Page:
"The Lion, the Witch and the Wardrobe ends with Peter, Susan, Edmund, and Lucy tumbling back through the wardrobe as adults and returning to their childhoods, exactly where they left off. Has anyone (else) had that dream where they are back in high school, but can’t figure out why? I have a recurring one – I am still a lawyer, but I’m back at my high school because I need some credit or another in order to graduate (and I haven’t been to class in WEEKS, also, I might possibly have a towel on my head from having just emerged from the shower, but I digress) and I am wandering around trying to explain that I don’t understand why I am here, because I have a graduate degree and a job. The credits I need are always in math, and I haven’t taken a math class in decades and scarcely remember how to multiply without using a calculator. But, again, I digress.

Anyway, C.S. Lewis ignores the part of the story that has the children wandering around like they are me, wondering why they have to go back to the seventh grade when they are, duh, kings and queens of Narnia. Also, possibly, they have experienced romantic, um, love, and have yet been returned to a state of bizarre (emotional) virginity (this is especially difficult to imagine for Lucy, which is presumably why Lewis ignored it. Because, eww)."

So, as an adult, this ending is completely untenable.




Obsidian Blue


1. I just read it for the first time at the age of 35.

2. Well my feelings didn't change because I read it as an adult. If anything I am kind of sad since I think this book would have been right up my alley as a kid. But as I have grown older, I am now more able to see a lot of flaws or logic gaps in books I loved as a kid, looking at you The Babysitter's Club books.

3. Honestly I love the professor the most in this book. His total unquestioning of Lucy talking about Narnia being real and him using actual logic in order to show Peter and Susan that Lucy was probably not lying and that Edmund probably is lying I thought was cleverly done. Most of the times in stories like these, children are human lie detectors and adults are the ones being snowed by someone else.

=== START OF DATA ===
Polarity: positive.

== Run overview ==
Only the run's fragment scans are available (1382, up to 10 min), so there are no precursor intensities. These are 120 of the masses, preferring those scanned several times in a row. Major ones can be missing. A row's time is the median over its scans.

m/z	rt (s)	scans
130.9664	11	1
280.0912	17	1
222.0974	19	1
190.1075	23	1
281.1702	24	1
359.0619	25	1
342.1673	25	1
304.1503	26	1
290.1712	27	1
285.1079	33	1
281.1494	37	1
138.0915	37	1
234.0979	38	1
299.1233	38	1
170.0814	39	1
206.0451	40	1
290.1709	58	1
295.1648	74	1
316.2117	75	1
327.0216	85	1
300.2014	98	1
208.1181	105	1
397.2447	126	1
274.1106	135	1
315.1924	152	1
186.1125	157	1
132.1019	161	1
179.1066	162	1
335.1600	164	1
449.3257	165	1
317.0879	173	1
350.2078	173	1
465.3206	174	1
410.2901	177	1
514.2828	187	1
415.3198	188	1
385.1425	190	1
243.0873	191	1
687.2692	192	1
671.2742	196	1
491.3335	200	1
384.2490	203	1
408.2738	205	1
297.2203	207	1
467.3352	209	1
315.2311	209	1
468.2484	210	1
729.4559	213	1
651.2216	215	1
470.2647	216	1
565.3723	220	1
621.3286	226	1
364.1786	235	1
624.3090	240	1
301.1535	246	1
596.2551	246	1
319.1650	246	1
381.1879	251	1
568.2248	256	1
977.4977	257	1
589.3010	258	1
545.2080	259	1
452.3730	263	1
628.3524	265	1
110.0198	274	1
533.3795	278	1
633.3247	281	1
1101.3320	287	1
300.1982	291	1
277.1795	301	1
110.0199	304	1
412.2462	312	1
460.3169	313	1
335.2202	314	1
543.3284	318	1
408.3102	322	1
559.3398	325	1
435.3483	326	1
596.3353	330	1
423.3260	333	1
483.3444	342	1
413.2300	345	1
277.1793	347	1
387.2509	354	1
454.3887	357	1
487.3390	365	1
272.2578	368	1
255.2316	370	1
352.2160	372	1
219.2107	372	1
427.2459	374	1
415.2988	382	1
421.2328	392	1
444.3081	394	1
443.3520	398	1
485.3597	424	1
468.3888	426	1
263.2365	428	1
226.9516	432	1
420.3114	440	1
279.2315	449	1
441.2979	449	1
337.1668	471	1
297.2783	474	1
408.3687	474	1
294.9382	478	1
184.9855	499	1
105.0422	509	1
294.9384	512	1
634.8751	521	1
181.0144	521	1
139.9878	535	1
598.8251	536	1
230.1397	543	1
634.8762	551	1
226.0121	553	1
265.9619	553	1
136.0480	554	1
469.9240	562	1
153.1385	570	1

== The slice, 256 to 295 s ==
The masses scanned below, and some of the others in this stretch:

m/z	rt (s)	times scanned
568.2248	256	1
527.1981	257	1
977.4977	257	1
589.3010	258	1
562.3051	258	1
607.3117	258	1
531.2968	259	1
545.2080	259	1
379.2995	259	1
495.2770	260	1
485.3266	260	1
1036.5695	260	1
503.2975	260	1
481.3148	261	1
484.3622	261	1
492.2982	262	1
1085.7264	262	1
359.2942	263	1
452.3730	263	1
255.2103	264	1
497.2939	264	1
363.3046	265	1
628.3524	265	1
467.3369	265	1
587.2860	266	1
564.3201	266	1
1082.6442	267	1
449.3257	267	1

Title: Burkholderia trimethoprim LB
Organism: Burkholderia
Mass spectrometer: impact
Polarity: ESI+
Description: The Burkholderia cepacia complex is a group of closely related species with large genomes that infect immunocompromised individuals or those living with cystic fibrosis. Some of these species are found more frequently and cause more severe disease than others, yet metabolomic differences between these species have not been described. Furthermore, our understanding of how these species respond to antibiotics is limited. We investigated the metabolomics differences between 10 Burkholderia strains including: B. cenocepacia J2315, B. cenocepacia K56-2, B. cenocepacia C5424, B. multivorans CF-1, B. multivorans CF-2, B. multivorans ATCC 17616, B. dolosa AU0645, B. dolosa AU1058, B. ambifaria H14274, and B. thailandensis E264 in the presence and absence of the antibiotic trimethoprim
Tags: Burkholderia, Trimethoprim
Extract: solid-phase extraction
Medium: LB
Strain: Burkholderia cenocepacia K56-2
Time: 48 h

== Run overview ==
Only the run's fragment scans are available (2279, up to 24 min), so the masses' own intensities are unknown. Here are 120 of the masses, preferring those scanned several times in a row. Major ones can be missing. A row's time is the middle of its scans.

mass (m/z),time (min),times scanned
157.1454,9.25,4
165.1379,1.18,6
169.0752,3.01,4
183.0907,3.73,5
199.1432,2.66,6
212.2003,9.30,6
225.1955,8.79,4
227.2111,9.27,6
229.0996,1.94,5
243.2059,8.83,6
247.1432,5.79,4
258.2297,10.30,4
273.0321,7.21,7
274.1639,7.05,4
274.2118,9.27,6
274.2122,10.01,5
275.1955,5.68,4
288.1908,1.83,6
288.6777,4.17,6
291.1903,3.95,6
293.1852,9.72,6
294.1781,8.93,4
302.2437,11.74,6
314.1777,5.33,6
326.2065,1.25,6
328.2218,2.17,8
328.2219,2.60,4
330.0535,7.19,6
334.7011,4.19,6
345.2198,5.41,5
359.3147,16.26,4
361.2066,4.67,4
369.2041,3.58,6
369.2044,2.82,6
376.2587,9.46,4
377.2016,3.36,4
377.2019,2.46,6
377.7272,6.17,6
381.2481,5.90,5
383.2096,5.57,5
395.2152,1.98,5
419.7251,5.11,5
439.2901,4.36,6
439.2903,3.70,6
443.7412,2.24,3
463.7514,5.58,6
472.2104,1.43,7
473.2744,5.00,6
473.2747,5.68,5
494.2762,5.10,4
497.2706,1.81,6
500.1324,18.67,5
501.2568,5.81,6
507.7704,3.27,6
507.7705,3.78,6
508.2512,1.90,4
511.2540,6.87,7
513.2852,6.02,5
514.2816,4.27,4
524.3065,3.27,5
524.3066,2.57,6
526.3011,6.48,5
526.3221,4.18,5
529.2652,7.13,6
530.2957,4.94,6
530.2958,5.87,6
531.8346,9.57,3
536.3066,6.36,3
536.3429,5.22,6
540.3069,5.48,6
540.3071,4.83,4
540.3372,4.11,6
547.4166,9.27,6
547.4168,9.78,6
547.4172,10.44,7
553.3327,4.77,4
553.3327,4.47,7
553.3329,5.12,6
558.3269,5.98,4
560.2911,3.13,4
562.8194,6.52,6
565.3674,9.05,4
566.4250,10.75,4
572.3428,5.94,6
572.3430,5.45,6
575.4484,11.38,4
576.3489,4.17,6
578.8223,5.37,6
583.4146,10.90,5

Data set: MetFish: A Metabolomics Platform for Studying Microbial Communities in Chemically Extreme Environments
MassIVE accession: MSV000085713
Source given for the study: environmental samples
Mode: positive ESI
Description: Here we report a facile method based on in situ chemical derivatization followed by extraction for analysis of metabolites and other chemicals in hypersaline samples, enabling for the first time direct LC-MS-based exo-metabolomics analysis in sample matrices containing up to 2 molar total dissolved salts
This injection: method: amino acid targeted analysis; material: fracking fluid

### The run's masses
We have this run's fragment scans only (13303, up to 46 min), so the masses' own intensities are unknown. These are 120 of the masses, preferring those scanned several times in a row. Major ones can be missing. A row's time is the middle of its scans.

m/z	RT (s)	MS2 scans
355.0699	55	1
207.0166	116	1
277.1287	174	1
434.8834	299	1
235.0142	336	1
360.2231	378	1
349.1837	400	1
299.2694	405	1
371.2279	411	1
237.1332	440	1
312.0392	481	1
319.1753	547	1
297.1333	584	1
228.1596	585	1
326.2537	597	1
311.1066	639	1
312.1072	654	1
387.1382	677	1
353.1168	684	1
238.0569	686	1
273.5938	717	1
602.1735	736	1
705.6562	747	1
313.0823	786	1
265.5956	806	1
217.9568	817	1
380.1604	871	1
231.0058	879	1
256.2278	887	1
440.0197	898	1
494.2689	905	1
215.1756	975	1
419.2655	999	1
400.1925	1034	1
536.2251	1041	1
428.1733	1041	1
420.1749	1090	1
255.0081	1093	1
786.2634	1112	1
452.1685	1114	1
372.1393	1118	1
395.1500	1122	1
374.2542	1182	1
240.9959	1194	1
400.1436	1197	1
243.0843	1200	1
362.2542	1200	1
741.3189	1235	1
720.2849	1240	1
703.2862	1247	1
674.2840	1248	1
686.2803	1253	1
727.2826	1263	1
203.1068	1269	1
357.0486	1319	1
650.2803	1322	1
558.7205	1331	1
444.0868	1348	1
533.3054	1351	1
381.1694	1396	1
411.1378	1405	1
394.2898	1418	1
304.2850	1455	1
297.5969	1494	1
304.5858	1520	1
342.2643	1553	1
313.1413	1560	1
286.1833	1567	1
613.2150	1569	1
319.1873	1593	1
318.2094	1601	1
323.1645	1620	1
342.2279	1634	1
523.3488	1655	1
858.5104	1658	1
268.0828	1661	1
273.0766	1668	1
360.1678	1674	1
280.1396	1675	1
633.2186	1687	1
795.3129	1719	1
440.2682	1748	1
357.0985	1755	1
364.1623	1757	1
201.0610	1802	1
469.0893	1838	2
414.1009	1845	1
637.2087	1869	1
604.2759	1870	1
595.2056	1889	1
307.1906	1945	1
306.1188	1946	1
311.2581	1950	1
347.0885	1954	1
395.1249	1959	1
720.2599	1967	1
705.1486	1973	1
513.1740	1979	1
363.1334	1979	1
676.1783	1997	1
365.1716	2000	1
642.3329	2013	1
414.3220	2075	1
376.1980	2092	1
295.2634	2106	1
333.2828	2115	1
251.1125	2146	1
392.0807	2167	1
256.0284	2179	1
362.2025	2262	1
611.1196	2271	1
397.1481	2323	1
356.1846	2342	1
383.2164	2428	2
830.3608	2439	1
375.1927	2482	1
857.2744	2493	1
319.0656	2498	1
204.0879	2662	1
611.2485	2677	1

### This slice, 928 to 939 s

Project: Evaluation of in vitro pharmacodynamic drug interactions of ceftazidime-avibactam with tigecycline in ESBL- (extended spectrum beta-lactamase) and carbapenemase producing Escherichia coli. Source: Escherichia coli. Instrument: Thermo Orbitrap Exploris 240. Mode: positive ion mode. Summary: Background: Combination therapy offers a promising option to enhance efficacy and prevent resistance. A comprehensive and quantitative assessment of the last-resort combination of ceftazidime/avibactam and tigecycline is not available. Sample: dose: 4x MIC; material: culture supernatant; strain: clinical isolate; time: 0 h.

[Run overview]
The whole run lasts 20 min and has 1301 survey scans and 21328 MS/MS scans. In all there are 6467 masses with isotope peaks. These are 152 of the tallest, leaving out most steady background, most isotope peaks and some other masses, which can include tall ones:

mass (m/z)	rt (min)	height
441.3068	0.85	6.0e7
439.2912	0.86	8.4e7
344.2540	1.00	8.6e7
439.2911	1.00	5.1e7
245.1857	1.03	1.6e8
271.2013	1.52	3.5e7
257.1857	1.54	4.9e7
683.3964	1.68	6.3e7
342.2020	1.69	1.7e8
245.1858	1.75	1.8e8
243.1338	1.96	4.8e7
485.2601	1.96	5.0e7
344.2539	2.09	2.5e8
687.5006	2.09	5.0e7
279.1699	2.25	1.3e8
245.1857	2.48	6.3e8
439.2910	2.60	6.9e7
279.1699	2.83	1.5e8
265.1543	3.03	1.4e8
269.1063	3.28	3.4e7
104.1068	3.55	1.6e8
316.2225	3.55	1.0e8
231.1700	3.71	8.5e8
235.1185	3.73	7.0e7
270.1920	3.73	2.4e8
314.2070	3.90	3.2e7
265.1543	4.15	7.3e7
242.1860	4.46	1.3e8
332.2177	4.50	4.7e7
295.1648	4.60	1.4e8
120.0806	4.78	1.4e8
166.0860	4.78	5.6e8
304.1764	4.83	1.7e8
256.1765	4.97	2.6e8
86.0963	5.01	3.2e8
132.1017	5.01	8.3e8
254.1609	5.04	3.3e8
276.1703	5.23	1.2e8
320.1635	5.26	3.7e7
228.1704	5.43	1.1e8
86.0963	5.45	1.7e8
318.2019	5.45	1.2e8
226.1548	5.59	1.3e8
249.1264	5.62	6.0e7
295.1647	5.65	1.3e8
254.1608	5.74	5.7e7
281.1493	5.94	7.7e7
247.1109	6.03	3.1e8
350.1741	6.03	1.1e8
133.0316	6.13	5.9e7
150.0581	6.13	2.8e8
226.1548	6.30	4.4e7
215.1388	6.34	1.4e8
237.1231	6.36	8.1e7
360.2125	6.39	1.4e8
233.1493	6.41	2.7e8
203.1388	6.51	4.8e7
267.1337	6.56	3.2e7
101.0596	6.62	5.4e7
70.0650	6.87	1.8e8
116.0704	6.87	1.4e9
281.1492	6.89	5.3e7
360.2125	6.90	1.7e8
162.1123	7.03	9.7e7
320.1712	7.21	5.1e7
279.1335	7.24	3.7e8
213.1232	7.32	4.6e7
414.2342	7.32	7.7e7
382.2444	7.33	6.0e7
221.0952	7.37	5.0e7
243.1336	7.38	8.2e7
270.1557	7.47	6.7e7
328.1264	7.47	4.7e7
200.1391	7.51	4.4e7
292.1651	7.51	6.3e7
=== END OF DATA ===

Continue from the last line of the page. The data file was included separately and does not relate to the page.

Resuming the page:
4. Honestly based on this book I would flat out say Lucy. Maybe because Lucy actually had the nerve to ask Santa Claus why couldn't she be brave too. She reminds me of my niece who is four. She told me the other weekend when she grows up she is going to play football because she likes it and is tough. Her dad (my brother in law) just smiled and said of course she is and of course she will. I don't think I will be giving her this book to read since I think he and my sister may throttle me.

5. Wow. That ending. I really think that C.S. Lewis probably saw it as a happy ending. I saw it as a completely crappy thing to do. You had four children growing up and being well into their early 20s I believe and all of their experiences, dreams, loves, etc. are taken away from them when they are transported back into their own land/time and are the same age that they were when they left. Yes in their time they were only gone maybe 5 minutes. However, readers know that they were really gone at least what 15 years I think. That's a true WTF moment for me as a reader.



If you want to participate please link to a review that you have of the first book along with your responses to the five questions in the comments below.


I thought this would be a fun thing to do since we could all take a look at each other's reviews and then just have so more discussion of this book.


I plan on reading Prince Caspian sometime in December. I am hoping by then I will be done with most of the books on my reading lists. If we all have fun with this I am hoping to do another blog talk about that book with any additional Booklikes members that want to join in. 

Source: http://thedwsblog.com/2014/03/25/visit-narnia-lion-witch-wardrobe